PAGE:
(22b) Moving Horizon Closed-Loop Scheduling of Processes Operating Under Dynamic Constraints
Richard C. Pattison1, Cara R. Touretzky1, Iiro Harjunkoski2, Michael Baldea1
1McKetta Department of Chemical Engineering, The University of Texas at Austin, Austin, TX
2ABB Corporate Research, Ladenburg, Germany
The deregulation of electricity markets has brought new challenges and opportunities in the operation of electricity-intensive chemical processes. Day-ahead/real-time electricity tariffs feature fast changes in energy prices, and it is desirable to impose frequent changes in production targets (e.g., hourly changes in production rate) to capitalize on these fluctuations. In general, production levels (and electricity consumption) are increased at times when prices are low, and the excess product is stored or buffered. As a result, when electricity prices are at a peak, the production levels (and electricity consumption) can be decreased. From the perspective of the electric grid, this operating paradigm effectively amounts to storing energy in the form of chemical products as a means of providing demand response service. However, this constitutes a significant departure from the traditional operation of chemical processes, where setpoint changes are assumed to be infrequent (compared to the process time constant) and the process operates chiefly at steady state. Under the latter conditions, scheduling calculations do not require knowledge of the process dynamics. However, in the more dynamic operating paradigm associated with fast fluctuations in market conditions and prices, transient operations become the norm and the process may never reach steady state in between production target changes. Thus, it is crucial to ensure that a schedule is dynamically feasible, which motivates incorporating a representation of the process dynamics in the scheduling model.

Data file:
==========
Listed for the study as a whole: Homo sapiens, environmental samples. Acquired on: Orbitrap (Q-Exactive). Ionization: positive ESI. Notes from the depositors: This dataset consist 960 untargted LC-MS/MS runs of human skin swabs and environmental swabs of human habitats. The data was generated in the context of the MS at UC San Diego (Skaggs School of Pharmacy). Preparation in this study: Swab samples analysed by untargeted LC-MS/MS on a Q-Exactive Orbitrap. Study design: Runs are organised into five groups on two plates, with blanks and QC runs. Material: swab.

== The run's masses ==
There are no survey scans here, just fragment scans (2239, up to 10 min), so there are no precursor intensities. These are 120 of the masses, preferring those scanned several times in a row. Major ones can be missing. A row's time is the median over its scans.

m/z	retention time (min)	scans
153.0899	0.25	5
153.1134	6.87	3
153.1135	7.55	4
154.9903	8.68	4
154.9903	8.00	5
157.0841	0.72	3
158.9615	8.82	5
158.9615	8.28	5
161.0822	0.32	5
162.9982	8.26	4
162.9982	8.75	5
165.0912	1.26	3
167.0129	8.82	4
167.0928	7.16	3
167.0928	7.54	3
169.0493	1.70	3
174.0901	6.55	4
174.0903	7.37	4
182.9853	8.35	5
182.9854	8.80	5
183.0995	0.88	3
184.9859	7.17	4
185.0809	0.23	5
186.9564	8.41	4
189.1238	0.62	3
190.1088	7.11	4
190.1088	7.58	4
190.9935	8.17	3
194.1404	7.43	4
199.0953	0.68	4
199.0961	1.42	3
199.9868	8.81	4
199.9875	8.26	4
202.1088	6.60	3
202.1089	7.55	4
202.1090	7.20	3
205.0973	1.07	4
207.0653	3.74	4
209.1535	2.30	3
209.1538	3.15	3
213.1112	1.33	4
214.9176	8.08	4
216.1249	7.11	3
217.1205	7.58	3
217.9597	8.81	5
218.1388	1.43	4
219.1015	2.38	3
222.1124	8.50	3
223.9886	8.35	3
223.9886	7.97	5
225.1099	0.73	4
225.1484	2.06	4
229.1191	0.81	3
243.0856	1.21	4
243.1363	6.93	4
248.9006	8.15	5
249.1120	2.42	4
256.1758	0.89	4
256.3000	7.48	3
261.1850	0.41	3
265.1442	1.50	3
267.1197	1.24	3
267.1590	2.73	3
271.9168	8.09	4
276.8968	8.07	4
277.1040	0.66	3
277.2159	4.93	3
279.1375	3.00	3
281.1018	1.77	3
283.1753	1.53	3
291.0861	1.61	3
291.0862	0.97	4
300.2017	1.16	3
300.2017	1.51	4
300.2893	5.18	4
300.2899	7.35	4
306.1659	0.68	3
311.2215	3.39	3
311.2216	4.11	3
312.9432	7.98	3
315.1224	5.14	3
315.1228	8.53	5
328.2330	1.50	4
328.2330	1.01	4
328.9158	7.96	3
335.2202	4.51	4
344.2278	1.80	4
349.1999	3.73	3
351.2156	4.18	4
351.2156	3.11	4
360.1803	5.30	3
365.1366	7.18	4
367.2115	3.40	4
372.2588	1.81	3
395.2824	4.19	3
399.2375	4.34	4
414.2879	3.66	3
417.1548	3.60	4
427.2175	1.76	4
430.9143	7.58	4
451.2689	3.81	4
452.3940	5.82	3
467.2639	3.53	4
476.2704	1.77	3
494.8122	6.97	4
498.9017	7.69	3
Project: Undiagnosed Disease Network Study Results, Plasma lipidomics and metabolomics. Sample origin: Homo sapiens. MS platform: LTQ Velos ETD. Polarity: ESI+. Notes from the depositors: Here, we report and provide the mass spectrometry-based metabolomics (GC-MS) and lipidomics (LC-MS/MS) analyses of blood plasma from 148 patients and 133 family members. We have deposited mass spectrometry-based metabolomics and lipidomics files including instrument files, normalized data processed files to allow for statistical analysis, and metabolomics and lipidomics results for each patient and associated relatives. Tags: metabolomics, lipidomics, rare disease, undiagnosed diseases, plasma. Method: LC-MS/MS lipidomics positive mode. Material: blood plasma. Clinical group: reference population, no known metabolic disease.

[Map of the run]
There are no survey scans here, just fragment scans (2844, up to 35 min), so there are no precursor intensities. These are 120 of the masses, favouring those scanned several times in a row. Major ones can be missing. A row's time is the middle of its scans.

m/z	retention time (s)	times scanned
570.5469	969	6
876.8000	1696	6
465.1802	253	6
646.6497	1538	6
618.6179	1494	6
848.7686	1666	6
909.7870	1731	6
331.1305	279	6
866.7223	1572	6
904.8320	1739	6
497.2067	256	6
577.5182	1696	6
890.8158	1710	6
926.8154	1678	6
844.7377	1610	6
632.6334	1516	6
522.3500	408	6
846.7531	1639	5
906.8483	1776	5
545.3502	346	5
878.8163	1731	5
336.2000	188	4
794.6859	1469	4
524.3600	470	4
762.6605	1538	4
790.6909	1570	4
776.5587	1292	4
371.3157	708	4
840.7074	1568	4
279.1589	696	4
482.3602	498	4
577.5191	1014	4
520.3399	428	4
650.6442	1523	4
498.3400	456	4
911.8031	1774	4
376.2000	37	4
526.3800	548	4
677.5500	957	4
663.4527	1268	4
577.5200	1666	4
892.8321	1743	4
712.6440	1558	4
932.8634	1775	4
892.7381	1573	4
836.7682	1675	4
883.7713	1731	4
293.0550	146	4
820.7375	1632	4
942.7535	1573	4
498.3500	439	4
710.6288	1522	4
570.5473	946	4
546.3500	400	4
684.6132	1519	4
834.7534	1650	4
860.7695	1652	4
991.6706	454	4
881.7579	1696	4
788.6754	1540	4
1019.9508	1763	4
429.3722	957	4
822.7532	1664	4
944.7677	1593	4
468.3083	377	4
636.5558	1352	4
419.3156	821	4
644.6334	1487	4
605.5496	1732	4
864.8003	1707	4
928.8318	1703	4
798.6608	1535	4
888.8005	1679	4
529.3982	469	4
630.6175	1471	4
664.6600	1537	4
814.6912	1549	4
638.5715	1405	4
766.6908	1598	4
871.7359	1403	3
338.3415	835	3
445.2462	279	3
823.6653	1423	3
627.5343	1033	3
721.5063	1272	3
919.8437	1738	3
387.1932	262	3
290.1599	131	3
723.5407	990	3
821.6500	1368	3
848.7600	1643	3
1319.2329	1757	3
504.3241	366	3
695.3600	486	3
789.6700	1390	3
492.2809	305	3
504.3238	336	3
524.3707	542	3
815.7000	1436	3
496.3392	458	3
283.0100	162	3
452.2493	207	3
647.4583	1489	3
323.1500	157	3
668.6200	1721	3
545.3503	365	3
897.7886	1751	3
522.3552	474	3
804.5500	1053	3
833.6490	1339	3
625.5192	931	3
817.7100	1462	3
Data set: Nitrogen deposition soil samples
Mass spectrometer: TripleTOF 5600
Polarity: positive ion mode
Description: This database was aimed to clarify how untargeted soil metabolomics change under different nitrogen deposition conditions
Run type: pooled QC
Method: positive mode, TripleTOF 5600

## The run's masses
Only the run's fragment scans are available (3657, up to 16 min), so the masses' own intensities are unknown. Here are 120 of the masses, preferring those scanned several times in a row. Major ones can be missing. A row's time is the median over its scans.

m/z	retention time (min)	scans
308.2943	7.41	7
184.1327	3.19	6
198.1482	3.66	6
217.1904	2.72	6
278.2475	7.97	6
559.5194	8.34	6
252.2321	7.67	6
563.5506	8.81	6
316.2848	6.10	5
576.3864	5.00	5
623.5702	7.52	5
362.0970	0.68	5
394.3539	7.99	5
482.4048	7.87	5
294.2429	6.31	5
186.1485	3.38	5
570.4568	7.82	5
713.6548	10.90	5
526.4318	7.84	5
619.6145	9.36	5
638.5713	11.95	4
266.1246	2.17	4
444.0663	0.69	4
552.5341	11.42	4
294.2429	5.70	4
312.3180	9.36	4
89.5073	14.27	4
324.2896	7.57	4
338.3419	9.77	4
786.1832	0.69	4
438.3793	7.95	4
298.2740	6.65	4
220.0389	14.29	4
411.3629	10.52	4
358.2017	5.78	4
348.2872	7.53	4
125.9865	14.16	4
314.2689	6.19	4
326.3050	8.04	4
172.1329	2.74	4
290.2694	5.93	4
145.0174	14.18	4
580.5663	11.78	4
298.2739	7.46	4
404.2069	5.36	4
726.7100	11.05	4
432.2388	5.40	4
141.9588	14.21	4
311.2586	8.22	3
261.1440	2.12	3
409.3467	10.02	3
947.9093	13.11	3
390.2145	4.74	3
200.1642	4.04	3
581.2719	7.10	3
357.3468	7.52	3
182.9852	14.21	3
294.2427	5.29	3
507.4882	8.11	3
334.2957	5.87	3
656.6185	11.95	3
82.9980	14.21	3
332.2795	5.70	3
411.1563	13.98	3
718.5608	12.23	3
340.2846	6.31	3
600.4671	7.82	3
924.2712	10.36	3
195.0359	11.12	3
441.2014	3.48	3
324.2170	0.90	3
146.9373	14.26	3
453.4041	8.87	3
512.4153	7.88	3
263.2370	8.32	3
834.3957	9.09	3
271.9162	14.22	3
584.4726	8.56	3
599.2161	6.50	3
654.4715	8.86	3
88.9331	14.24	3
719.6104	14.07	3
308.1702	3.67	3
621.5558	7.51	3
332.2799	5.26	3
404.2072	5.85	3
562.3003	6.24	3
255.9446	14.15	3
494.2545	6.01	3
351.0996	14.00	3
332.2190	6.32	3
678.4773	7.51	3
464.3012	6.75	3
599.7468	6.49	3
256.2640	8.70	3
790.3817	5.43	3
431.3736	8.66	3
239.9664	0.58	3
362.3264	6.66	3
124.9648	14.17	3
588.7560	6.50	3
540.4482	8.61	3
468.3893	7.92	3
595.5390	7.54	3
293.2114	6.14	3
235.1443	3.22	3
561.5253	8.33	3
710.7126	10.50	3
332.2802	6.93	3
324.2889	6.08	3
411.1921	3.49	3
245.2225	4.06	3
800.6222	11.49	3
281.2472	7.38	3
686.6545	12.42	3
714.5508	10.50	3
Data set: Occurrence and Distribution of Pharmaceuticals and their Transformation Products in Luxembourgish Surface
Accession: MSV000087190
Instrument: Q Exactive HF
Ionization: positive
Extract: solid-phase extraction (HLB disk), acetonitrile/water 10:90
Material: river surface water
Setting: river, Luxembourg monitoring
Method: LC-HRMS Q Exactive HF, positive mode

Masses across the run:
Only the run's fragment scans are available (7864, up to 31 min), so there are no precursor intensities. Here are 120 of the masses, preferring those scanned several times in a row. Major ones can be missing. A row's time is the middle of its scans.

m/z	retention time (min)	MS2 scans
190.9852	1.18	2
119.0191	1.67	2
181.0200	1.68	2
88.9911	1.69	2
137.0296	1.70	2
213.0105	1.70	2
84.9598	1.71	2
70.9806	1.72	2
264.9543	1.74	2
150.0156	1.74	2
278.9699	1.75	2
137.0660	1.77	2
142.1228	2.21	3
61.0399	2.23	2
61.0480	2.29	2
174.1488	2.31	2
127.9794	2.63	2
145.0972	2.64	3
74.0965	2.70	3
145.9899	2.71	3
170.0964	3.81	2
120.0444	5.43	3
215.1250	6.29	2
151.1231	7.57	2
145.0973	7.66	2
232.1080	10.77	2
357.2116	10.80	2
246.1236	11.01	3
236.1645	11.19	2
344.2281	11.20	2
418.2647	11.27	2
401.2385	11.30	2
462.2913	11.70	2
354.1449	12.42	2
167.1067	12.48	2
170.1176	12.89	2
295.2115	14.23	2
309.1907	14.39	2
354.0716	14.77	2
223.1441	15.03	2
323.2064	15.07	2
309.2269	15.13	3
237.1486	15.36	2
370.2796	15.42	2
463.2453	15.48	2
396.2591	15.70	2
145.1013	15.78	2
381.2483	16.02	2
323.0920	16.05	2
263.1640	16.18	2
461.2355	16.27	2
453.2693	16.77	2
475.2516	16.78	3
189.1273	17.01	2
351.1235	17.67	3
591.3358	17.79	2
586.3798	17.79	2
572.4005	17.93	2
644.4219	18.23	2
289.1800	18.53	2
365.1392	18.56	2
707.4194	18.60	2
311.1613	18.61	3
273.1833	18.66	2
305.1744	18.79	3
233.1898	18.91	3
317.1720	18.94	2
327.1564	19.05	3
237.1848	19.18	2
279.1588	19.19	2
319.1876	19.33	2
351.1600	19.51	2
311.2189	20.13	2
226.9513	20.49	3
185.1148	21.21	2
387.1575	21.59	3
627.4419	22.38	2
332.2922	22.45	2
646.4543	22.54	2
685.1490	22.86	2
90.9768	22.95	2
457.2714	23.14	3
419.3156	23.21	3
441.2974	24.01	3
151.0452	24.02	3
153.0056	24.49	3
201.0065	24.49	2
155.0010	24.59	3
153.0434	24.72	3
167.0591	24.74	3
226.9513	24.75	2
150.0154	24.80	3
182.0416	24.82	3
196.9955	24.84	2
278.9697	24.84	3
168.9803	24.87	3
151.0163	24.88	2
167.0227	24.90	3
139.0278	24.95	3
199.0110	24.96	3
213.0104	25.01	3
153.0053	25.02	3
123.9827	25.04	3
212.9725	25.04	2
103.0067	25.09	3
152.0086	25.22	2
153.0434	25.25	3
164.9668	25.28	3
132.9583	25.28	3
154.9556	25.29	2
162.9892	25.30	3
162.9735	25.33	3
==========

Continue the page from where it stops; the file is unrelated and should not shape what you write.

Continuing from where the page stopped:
The resulting scheduling problem is in the form of a mixed-integer dynamic optimization (MIDO), and its solution poses several practical challenges. When a first-principles, detailed dynamic process model is used, the problem is often difficult (if not impossible) to solve in a practical amount of time. This challenge is amplified by the fact that, in practical applications, the schedule must likely be recalculated periodically to account for updated price- and demand forecasts, and disturbances. In our previous work  we addressed this challenge by constructing low-order dynamic â??scale bridgingâ? models (SBMs) . The SBMs predict the closed-loop evolution of variables relevant to the scheduling calculation in response to production target changes, and alleviate the computational challenges associated with embedding the dynamic model in the scheduling calculation.
In this talk, we present a new approach to accounting for changes in market conditions and disturbances to the process . To this end, we close the scheduling loop with feedback based on measurements of the identified scheduling-relevant process variables, in conjunction with an observer structure that is used to update the SBM states. The feedback mechanism is implemented using, i) periodic updates of the schedule over a moving horizon to incorporate the updated price and demand forecasts, and, ii) event-driven updates that account for measurable process and market disturbances.
The theoretical developments are then demonstrated on an industrial-scale cryogenic air separation unit (ASU) model. A system identification routine, based on using transient historical production data, was used to construct SBMs. The ASU is outfitted with a liquid nitrogen storage tank, which enables the process to adjust the production rate in response to variable electricity prices while satisfying product demand by re-gasifying the liquid nitrogen inventory. The optimal schedule is solved using a sequential dynamic optimization framework, and results in a 4.8% savings in electricity cost over the course of 4 days in comparison to a scenario where the production rate is constant. We also evaluate disturbance scenarios comprising, i) a planned, ii) an unplanned, and, iii) a random drop in demand due to a failure at the customer site. In all cases, the moving horizon framework successfully manages the production and inventory levels without any dynamic of product constraint violations.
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 R. C. Pattison, C. R. Touretzky, T. Johansson, I. Harjunkoski, and M. Baldea. Optimal process operations in fast-changing electricity markets: Framework for scheduling with low-order dynamic models and an air separation application. Ind. Eng. Chem. Res., 55(16):4562â??4584, 2016.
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 R. C. Pattison, C. R. Touretzky, I. Harjunkoski, M. Baldea. Moving Horizon Production Scheduling using Dynamic Process Models. Submitted to AIChE J, 2016.